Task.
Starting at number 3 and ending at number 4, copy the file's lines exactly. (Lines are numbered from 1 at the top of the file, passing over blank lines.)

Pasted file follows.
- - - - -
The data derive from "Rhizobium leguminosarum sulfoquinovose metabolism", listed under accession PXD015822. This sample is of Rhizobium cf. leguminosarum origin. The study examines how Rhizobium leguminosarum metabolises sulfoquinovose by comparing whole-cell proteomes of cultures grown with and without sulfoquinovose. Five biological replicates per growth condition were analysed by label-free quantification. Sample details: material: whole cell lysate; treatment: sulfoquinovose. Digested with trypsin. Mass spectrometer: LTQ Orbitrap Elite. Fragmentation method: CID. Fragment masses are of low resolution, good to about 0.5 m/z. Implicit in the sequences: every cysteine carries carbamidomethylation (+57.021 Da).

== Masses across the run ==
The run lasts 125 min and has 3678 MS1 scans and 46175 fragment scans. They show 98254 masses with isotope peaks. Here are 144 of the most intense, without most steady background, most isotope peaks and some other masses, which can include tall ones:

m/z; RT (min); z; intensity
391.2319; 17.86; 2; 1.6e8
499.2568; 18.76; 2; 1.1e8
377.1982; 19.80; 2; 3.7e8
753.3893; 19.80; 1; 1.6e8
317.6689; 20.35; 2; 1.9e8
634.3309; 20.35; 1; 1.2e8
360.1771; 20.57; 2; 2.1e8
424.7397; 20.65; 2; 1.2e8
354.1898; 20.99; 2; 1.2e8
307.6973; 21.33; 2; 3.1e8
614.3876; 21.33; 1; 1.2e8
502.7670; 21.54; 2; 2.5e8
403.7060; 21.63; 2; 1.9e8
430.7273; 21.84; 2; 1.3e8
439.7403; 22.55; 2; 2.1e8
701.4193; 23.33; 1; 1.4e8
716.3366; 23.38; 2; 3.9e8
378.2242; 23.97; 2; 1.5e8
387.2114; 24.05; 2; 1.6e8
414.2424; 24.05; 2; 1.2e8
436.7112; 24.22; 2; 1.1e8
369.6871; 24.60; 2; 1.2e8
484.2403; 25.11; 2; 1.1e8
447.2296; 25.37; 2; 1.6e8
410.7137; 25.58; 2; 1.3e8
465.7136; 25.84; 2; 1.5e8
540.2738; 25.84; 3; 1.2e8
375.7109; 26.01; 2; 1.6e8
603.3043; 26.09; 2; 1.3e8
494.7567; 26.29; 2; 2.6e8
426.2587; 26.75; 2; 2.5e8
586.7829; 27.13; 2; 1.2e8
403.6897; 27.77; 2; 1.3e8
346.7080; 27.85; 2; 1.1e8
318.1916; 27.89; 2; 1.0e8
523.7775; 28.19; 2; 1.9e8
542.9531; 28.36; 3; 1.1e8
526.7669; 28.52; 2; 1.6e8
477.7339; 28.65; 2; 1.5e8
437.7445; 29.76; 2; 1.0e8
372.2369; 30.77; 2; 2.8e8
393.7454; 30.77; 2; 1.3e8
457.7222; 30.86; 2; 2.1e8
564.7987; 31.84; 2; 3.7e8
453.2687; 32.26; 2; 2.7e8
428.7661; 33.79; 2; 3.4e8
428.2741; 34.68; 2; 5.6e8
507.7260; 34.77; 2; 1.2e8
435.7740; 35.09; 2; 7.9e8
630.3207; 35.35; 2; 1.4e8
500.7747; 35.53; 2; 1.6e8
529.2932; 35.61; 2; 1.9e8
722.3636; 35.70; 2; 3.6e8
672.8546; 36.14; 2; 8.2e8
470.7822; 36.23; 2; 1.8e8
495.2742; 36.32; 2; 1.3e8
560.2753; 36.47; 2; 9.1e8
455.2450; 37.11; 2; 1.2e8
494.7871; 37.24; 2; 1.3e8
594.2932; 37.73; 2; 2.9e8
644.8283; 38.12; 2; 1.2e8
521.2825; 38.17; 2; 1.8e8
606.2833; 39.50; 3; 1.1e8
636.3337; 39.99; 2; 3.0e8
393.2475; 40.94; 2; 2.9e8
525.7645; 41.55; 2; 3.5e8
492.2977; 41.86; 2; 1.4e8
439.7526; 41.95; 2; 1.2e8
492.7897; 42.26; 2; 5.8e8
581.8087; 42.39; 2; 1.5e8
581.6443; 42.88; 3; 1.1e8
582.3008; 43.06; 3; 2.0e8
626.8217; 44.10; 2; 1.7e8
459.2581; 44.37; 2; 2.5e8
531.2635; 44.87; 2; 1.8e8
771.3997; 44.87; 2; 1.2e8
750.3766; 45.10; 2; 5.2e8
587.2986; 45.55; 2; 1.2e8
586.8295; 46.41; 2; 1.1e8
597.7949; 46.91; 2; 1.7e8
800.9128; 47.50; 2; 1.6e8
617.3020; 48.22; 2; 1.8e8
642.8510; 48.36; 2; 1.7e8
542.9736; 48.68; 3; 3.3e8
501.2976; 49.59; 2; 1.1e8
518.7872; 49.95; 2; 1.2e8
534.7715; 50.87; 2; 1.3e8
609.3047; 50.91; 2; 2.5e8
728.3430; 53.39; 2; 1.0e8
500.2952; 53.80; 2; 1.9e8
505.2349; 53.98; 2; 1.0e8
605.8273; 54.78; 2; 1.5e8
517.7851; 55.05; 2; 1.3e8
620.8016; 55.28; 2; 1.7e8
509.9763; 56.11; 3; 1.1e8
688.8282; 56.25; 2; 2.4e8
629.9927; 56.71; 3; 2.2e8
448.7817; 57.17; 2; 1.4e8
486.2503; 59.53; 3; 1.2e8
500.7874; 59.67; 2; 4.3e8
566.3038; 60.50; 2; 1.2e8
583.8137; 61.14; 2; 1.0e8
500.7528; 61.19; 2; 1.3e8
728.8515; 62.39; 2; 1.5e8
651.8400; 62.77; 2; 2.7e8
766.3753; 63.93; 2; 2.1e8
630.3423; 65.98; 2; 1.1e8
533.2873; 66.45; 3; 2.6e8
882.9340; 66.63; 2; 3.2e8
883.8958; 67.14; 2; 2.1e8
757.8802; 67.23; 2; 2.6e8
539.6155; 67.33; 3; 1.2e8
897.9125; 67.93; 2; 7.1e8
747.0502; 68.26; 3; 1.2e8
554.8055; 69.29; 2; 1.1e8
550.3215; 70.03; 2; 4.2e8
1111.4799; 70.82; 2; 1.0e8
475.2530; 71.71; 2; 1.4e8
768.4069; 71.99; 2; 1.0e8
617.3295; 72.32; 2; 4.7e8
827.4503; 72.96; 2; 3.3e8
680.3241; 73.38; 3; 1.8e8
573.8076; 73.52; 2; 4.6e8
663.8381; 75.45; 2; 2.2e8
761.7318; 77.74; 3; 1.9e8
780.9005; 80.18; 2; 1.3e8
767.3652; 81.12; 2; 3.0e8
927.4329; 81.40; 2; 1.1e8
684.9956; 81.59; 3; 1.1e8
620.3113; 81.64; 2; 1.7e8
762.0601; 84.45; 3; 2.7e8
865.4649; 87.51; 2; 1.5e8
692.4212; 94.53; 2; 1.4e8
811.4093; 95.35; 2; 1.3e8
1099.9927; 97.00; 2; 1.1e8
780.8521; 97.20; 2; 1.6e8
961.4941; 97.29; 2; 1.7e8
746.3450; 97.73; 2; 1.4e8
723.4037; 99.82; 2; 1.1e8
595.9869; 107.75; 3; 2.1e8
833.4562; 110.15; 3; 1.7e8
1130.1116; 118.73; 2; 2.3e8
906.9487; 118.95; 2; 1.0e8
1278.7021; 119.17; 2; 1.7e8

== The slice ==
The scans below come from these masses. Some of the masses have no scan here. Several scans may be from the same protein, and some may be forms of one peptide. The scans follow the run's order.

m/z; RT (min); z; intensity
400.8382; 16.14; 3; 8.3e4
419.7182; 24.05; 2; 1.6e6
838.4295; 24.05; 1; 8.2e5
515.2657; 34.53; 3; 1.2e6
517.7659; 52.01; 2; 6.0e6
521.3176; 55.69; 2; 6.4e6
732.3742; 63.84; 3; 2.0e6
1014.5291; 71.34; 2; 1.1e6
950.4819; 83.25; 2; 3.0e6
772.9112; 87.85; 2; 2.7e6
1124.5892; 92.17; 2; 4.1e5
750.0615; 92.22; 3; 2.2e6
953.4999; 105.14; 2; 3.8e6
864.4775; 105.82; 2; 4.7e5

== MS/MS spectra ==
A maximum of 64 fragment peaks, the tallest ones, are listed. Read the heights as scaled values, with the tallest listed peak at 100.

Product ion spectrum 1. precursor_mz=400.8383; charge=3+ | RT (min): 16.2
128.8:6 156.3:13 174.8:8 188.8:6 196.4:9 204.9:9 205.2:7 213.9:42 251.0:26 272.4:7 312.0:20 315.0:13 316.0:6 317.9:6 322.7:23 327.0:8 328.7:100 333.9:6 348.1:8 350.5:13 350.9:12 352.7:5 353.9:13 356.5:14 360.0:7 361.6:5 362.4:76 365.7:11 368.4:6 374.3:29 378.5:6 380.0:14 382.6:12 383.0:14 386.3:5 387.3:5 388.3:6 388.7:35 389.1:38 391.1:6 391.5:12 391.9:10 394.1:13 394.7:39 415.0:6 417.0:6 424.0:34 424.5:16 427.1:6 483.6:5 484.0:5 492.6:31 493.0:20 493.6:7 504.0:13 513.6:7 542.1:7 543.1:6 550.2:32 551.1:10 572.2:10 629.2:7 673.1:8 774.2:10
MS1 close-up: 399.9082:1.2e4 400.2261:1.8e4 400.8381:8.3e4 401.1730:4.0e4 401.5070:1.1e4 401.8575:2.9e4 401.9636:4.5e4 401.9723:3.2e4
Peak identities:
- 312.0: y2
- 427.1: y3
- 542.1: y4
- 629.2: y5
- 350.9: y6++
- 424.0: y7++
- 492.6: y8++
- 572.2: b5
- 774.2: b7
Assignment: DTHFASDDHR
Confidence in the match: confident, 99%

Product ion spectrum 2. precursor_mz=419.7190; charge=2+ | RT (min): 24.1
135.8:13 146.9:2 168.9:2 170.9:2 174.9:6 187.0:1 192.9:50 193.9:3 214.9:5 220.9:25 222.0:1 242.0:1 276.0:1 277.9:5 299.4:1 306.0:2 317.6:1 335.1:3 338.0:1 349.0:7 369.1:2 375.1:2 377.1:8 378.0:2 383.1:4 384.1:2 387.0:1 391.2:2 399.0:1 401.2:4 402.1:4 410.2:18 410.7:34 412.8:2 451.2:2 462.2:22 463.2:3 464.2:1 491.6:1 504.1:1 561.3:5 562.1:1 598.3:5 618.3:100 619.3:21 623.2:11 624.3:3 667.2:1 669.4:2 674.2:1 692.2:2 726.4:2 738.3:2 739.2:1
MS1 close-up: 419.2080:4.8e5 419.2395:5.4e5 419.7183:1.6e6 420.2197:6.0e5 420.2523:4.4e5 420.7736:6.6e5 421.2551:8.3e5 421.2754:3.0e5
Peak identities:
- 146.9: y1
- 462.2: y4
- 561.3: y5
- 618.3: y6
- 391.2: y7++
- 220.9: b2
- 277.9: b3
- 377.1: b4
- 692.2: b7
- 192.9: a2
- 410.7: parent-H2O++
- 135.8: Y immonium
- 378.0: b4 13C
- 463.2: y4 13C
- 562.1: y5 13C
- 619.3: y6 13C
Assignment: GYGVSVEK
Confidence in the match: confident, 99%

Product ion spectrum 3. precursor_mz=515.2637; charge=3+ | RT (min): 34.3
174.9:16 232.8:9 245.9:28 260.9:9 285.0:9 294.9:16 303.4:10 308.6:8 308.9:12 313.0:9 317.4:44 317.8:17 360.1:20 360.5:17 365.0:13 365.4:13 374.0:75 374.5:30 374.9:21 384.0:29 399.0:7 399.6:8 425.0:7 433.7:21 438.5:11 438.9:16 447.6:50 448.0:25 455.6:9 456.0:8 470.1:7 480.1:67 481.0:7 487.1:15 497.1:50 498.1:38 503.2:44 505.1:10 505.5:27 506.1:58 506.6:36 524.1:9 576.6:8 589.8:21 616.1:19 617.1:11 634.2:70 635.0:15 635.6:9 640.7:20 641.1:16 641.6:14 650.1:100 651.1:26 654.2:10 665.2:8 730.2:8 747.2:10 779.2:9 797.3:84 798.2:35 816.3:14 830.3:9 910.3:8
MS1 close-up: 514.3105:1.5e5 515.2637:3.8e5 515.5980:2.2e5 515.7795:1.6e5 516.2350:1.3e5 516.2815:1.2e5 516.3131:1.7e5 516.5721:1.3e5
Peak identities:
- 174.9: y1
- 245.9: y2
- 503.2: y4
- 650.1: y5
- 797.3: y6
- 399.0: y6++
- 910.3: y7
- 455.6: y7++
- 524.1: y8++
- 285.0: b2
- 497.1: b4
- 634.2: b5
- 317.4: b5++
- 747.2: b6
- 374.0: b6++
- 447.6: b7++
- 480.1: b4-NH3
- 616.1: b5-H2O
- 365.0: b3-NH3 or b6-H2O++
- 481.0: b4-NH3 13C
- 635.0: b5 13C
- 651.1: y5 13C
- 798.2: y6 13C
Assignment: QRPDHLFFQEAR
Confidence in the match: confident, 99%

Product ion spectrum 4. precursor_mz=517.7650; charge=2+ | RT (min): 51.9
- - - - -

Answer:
The run lasts 125 min and has 3678 MS1 scans and 46175 fragment scans. They show 98254 masses with isotope peaks. Here are 144 of the most intense, without most steady background, most isotope peaks and some other masses, which can include tall ones:

m/z; RT (min); z; intensity